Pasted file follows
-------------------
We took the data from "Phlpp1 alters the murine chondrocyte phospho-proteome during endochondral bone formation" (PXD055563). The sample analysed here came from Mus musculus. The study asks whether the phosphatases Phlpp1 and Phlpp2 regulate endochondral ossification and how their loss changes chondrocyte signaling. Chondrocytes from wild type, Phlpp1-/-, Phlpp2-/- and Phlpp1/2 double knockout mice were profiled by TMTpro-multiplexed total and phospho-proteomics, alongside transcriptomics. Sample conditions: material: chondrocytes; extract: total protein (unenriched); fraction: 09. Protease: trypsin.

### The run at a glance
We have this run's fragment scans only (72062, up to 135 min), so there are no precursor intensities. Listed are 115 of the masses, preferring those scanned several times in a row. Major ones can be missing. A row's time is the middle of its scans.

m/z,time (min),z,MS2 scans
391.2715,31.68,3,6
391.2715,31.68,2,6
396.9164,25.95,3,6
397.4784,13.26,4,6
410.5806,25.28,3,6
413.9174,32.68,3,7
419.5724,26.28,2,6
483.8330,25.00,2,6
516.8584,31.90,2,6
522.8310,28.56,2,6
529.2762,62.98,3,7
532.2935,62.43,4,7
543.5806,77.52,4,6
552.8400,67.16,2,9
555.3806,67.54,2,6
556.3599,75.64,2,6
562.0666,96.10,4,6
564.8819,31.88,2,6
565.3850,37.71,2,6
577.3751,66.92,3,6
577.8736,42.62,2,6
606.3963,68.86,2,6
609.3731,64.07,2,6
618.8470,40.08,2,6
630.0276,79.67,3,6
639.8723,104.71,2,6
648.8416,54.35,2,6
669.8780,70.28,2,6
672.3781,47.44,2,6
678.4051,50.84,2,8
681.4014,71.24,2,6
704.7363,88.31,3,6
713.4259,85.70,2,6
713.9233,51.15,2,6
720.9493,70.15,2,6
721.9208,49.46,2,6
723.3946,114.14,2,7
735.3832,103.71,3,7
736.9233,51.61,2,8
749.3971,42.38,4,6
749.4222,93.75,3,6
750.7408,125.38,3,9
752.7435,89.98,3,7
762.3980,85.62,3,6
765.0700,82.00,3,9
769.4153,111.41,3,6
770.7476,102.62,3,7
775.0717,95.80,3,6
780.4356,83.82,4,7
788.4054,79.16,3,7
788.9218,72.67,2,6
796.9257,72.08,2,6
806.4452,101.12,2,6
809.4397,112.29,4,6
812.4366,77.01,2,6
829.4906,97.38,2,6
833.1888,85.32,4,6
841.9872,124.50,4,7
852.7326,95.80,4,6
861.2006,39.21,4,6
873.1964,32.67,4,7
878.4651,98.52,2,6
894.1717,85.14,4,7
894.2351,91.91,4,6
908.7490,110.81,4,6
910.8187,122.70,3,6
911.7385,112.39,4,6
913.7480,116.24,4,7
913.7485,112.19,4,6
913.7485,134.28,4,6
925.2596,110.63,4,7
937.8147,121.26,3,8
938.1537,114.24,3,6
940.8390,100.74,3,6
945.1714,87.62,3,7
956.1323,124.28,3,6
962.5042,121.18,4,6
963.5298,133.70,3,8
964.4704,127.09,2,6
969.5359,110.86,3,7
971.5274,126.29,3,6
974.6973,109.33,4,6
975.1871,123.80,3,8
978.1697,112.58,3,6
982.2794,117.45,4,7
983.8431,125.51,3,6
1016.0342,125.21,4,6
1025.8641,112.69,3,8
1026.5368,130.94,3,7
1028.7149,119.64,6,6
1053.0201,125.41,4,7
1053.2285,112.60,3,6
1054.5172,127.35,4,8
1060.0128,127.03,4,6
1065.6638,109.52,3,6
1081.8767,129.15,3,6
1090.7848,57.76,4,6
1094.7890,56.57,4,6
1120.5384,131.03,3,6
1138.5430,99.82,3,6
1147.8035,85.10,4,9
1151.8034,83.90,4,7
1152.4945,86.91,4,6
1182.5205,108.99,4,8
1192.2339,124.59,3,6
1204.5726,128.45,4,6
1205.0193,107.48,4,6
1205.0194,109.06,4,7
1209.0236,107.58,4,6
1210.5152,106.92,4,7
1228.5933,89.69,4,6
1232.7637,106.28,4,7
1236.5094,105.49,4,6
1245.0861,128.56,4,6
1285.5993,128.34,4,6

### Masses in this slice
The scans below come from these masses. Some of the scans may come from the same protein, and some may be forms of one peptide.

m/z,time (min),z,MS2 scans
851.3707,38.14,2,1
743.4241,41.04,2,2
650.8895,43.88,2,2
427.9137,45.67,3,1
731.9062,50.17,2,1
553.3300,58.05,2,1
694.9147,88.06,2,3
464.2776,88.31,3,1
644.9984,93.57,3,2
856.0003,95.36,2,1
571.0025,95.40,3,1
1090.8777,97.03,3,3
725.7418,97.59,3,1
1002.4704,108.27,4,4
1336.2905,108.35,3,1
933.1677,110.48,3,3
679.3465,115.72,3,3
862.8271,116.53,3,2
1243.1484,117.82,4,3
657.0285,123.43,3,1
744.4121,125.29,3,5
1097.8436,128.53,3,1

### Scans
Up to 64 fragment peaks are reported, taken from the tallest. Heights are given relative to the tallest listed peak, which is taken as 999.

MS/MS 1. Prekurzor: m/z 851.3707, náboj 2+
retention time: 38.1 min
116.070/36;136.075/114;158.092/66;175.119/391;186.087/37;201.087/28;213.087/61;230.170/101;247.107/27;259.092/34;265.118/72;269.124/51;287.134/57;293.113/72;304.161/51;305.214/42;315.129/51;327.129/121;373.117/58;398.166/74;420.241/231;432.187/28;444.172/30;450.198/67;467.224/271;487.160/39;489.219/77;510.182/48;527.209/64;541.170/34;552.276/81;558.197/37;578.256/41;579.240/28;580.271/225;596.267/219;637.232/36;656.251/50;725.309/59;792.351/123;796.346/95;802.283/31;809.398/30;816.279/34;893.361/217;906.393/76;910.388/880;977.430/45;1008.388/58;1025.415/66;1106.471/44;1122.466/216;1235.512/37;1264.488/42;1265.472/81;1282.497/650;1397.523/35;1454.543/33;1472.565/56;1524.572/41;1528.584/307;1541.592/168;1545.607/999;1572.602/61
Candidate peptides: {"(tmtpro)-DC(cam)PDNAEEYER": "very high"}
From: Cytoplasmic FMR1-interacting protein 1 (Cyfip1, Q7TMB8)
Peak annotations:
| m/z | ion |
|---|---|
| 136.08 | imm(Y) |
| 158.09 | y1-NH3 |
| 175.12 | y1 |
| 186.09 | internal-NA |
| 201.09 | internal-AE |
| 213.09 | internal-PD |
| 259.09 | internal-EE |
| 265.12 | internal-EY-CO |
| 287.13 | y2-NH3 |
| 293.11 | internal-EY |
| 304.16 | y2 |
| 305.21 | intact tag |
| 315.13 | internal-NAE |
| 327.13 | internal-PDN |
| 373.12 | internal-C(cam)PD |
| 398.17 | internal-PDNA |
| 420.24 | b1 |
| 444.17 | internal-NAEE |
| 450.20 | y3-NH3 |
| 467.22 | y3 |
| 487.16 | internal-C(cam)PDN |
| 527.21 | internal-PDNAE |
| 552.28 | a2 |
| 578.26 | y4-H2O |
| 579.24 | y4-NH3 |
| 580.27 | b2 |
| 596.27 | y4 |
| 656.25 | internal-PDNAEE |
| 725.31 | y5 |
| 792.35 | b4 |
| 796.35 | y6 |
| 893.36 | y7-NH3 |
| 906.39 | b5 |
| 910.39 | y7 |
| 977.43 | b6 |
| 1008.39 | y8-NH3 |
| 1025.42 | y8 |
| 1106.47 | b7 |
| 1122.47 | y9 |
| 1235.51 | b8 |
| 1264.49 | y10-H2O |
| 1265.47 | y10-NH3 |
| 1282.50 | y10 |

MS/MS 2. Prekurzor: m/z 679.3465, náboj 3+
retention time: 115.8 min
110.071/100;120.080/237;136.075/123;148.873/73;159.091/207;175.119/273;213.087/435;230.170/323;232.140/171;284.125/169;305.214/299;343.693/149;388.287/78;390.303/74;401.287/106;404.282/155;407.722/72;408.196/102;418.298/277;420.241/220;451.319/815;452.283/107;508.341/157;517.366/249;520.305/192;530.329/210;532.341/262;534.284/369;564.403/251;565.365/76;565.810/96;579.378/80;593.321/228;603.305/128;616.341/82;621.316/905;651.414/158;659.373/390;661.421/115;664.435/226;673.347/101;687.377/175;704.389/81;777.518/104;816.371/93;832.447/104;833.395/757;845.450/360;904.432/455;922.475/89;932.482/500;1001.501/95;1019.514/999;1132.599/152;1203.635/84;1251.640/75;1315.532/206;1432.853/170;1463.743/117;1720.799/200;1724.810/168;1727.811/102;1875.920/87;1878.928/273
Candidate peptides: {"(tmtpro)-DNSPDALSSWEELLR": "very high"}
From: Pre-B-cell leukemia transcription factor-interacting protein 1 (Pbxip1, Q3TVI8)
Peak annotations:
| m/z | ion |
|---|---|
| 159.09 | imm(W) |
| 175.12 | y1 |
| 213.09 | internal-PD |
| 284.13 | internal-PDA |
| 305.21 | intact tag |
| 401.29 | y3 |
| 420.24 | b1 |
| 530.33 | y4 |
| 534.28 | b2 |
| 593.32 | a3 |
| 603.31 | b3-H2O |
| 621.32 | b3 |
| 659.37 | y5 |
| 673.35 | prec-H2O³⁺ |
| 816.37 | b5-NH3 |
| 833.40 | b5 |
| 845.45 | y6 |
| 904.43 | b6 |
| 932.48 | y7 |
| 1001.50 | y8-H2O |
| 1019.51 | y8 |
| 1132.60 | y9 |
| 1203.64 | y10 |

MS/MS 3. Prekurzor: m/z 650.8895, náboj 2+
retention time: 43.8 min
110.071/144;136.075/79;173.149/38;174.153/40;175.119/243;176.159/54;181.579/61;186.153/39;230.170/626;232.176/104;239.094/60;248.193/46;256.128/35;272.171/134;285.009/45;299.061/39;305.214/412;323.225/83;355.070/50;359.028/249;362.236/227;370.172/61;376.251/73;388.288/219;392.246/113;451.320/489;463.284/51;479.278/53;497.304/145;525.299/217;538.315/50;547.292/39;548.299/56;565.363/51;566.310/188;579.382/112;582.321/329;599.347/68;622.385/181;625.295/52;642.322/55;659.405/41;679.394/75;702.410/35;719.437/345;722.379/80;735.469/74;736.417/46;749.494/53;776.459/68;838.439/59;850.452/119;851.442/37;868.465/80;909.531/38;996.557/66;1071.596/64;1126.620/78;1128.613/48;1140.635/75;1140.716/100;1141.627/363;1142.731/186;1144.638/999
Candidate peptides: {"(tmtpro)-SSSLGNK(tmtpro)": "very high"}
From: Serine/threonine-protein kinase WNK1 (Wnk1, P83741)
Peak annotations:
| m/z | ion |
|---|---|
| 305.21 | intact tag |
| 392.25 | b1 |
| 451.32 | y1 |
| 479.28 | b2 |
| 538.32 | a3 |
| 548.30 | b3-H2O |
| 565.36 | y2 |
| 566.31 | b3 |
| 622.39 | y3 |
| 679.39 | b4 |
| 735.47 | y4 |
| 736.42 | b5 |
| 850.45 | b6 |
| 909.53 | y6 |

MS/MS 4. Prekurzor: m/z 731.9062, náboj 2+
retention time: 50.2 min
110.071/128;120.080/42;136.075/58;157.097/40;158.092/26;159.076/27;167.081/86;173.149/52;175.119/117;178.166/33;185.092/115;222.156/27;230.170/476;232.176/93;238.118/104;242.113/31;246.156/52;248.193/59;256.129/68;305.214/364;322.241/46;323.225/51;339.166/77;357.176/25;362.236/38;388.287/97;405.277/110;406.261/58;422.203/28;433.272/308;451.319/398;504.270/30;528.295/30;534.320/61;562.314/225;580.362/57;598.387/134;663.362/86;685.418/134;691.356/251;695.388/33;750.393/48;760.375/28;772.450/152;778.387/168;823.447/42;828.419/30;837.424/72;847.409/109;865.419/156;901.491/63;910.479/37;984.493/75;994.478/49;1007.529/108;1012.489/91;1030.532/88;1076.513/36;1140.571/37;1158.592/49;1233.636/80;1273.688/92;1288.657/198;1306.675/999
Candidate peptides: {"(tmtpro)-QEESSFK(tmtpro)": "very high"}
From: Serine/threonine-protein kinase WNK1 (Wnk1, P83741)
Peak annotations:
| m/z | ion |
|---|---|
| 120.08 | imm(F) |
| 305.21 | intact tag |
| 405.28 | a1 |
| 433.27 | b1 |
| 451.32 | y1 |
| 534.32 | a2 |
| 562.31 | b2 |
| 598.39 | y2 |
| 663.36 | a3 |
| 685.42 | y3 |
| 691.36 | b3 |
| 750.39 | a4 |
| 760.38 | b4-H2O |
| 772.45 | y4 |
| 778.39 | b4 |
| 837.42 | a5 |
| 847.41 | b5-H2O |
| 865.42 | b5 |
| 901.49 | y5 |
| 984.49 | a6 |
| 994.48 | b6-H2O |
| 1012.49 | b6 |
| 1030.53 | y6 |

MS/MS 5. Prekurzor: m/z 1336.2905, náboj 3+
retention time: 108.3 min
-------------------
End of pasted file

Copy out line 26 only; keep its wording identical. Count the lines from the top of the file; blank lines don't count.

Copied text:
606.3963,68.86,2,6